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Movie Review: Belle, The Good and the Bad (But Mostly Bad)

The opinions expressed in this article are the writer’s own and do not reflect the views of Her Campus.
This article is written by a student writer from the Her Campus at UPR chapter.

A movie that received a fourteen-minute standing ovation in its world premiere at the prestigious Cannes Film Festival is certainly bound to provoke high expectations. Were they met? Well… let’s talk about it. The 2021 anime film Belle explores the life of a socially anxious high school girl named Suzu who doubles as a beloved pop singer named Belle on a popular social media called U. Suzu’s journey battling anxiety and a particular trauma goes hand in hand with her encounter with the Beast, a mysterious avatar from U, who Suzu becomes intrigued to know more about.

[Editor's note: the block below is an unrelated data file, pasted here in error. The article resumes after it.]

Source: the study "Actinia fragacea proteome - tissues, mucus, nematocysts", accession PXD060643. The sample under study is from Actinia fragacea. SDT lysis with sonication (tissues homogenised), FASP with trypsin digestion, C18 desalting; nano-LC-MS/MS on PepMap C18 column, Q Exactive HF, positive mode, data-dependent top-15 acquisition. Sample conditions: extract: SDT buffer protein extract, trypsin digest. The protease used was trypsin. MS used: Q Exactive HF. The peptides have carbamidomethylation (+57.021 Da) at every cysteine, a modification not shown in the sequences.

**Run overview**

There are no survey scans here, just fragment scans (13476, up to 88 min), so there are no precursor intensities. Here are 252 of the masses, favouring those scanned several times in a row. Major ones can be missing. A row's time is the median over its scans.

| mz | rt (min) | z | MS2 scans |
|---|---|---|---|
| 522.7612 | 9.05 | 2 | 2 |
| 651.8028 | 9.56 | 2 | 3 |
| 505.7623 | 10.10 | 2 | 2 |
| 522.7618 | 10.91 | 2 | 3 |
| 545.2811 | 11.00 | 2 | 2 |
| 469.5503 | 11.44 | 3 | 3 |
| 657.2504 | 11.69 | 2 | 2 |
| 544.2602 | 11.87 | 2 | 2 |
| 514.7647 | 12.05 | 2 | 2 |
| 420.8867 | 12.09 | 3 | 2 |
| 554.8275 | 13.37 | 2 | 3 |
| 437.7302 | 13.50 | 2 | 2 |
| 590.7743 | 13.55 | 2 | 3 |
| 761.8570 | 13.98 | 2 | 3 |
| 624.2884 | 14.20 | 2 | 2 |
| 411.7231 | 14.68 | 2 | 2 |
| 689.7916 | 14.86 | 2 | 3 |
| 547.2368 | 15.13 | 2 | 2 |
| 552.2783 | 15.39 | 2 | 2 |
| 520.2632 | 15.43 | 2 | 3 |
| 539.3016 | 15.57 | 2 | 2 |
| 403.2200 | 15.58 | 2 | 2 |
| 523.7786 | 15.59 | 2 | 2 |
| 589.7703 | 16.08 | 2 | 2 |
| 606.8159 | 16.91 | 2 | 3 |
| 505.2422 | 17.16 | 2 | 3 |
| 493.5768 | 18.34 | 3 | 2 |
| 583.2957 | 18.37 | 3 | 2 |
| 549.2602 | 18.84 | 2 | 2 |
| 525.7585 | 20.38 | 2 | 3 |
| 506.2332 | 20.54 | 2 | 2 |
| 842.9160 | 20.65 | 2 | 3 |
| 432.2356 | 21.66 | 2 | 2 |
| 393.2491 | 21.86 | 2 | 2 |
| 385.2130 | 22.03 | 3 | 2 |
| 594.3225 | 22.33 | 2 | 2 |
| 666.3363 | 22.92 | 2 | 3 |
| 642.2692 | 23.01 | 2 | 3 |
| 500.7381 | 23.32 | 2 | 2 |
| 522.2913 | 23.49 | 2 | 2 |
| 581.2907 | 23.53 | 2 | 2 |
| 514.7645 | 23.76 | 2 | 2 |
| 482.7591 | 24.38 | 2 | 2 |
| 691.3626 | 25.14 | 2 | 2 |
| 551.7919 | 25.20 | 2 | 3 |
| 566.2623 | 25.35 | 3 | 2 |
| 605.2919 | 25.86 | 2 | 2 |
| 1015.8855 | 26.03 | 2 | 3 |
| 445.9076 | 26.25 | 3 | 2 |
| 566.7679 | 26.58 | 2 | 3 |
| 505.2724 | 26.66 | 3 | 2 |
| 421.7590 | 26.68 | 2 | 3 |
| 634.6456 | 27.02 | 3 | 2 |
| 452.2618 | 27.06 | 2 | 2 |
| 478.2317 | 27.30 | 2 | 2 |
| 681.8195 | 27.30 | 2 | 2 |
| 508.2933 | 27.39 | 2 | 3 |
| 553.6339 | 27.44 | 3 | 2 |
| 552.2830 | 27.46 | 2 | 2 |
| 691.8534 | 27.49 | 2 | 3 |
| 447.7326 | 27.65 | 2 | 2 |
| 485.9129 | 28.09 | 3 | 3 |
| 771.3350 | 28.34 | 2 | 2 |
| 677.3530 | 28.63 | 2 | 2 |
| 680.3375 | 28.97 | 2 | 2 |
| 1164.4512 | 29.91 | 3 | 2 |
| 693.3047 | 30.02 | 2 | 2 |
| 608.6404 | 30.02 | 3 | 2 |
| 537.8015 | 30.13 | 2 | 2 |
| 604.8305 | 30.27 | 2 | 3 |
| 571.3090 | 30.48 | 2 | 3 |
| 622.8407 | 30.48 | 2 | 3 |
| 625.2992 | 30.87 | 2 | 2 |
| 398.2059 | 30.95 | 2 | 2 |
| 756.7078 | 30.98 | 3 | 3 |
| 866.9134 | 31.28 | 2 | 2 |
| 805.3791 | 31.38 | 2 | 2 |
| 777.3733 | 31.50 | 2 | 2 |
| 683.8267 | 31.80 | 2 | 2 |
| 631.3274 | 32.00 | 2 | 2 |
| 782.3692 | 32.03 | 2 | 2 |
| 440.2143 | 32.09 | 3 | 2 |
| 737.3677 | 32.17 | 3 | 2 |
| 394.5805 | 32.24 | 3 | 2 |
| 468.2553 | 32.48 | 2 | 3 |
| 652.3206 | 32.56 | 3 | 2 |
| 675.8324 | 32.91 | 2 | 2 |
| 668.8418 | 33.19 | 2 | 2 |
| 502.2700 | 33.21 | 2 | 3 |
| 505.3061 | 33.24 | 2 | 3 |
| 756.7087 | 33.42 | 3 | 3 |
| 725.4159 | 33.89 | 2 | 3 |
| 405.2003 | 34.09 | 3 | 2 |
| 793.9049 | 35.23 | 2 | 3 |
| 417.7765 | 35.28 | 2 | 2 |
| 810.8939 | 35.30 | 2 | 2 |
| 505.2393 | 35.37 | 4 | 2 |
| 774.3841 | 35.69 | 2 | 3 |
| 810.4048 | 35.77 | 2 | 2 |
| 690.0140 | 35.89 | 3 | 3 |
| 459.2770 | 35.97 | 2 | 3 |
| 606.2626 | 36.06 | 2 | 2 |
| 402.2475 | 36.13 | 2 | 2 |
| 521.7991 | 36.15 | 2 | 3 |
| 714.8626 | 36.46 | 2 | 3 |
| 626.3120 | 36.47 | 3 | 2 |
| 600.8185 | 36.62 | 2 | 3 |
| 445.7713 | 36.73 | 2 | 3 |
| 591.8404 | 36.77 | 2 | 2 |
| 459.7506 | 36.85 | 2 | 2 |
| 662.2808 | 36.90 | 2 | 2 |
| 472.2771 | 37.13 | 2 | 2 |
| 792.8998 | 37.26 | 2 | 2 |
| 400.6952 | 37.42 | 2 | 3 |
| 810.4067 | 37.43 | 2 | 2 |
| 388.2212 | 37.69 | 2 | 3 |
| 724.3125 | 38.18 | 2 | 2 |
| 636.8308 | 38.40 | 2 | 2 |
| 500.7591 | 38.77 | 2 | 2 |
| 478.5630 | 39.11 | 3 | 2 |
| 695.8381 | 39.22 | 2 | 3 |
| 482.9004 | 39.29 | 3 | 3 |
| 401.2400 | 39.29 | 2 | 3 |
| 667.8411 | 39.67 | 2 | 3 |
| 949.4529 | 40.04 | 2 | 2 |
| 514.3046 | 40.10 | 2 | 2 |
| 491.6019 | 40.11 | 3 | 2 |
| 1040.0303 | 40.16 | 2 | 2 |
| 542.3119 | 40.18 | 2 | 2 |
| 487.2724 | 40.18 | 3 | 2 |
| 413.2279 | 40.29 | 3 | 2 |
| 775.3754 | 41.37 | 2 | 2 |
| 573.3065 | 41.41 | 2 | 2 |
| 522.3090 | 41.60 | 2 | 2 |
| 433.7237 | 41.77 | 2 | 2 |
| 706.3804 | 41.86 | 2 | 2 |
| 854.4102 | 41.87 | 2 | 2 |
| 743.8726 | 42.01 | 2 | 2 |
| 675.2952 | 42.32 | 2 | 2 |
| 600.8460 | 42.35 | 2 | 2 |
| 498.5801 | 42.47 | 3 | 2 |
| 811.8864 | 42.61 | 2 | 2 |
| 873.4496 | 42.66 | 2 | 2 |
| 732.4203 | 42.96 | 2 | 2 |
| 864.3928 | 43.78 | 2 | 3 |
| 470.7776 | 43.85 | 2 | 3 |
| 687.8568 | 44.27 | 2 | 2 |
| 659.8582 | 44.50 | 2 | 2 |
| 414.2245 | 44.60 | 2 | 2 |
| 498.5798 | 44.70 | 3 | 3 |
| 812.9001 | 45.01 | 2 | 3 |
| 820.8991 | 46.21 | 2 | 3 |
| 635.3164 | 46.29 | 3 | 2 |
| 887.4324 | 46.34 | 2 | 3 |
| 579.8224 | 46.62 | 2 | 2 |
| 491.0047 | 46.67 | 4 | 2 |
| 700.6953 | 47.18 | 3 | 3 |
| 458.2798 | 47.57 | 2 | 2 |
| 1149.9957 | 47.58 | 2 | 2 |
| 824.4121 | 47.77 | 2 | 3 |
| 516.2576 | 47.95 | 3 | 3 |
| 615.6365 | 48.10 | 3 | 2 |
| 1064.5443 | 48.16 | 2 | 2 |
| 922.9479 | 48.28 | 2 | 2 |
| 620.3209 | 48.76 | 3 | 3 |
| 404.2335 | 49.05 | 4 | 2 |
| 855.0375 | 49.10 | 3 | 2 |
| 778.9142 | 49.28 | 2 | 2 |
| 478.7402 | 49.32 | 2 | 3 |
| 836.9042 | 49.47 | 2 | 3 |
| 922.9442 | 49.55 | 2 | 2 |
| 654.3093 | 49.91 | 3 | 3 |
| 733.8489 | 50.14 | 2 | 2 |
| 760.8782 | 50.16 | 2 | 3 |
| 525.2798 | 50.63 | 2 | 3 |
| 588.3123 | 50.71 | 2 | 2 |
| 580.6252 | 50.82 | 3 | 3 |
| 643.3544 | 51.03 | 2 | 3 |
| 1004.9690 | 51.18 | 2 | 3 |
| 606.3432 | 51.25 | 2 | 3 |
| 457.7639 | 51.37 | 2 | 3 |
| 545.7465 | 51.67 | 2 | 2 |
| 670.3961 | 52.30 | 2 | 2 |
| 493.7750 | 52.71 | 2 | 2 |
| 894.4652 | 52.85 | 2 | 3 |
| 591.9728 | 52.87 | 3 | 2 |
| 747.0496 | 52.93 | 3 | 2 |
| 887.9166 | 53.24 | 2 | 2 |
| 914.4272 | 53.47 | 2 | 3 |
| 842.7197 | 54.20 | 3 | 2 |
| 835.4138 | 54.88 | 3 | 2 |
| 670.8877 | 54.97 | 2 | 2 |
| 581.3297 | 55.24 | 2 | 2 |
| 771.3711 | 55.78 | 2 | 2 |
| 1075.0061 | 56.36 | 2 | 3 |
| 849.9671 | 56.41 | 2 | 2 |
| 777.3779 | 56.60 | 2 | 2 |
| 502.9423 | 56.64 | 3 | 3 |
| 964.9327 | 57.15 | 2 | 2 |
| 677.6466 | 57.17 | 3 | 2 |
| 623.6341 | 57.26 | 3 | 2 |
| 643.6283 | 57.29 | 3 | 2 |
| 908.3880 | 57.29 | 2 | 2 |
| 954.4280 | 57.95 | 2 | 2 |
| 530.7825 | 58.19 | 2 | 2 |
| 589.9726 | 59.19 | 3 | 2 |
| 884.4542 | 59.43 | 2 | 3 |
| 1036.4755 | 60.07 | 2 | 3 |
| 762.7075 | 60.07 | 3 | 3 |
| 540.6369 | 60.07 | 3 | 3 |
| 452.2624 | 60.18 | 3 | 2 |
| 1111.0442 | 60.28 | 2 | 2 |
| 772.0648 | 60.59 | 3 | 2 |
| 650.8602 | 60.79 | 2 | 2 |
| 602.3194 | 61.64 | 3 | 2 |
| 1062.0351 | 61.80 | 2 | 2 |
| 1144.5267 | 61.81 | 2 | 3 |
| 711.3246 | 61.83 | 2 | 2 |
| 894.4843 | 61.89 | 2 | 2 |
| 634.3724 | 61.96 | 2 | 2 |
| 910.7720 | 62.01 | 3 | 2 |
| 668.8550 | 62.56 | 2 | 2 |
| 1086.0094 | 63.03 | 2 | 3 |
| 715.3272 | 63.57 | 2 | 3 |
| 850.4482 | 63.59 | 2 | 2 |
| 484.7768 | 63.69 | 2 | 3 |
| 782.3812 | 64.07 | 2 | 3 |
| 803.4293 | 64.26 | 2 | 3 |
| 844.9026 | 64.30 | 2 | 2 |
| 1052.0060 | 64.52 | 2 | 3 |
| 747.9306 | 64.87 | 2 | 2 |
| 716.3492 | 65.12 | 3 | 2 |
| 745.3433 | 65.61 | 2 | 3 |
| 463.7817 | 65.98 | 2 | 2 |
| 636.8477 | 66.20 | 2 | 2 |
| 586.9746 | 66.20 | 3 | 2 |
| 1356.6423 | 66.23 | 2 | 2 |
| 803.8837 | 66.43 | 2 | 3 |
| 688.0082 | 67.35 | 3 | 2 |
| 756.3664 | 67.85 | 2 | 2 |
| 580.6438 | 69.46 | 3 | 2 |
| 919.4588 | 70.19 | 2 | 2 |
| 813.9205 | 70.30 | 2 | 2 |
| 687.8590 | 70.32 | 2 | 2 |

Belle is pure artistry in terms of the film’s visual effects and soundtrack, but, of course, the film is composed of more than these two factors, and we’ll explore some of them without the need to spoil much.



The main point of the movie is the U app,  a virtual reality platform where people can create an avatar and then … fly around? Even though the plot is centered on what actions and decisions are taken inside this online realm, not much is explained about the app in terms of what people can actually do in it. Can people play games? Do they only fly around and talk? Would they be able to build a world of their own? None of these questions are explained in the movie. The only activity that the avatars seem to do is fly around and wait to attend a Belle concert. Seriously. There is also a sort of group of avatars that seem to rule and monitor the other players, since they have the power to expose their identities. However, we never get to learn much about who they are and why this is a threat when players can, I don’t know, easily avoid this by simply logging offーwhich is an obvious choice that is never shown in the film when characters are threatened.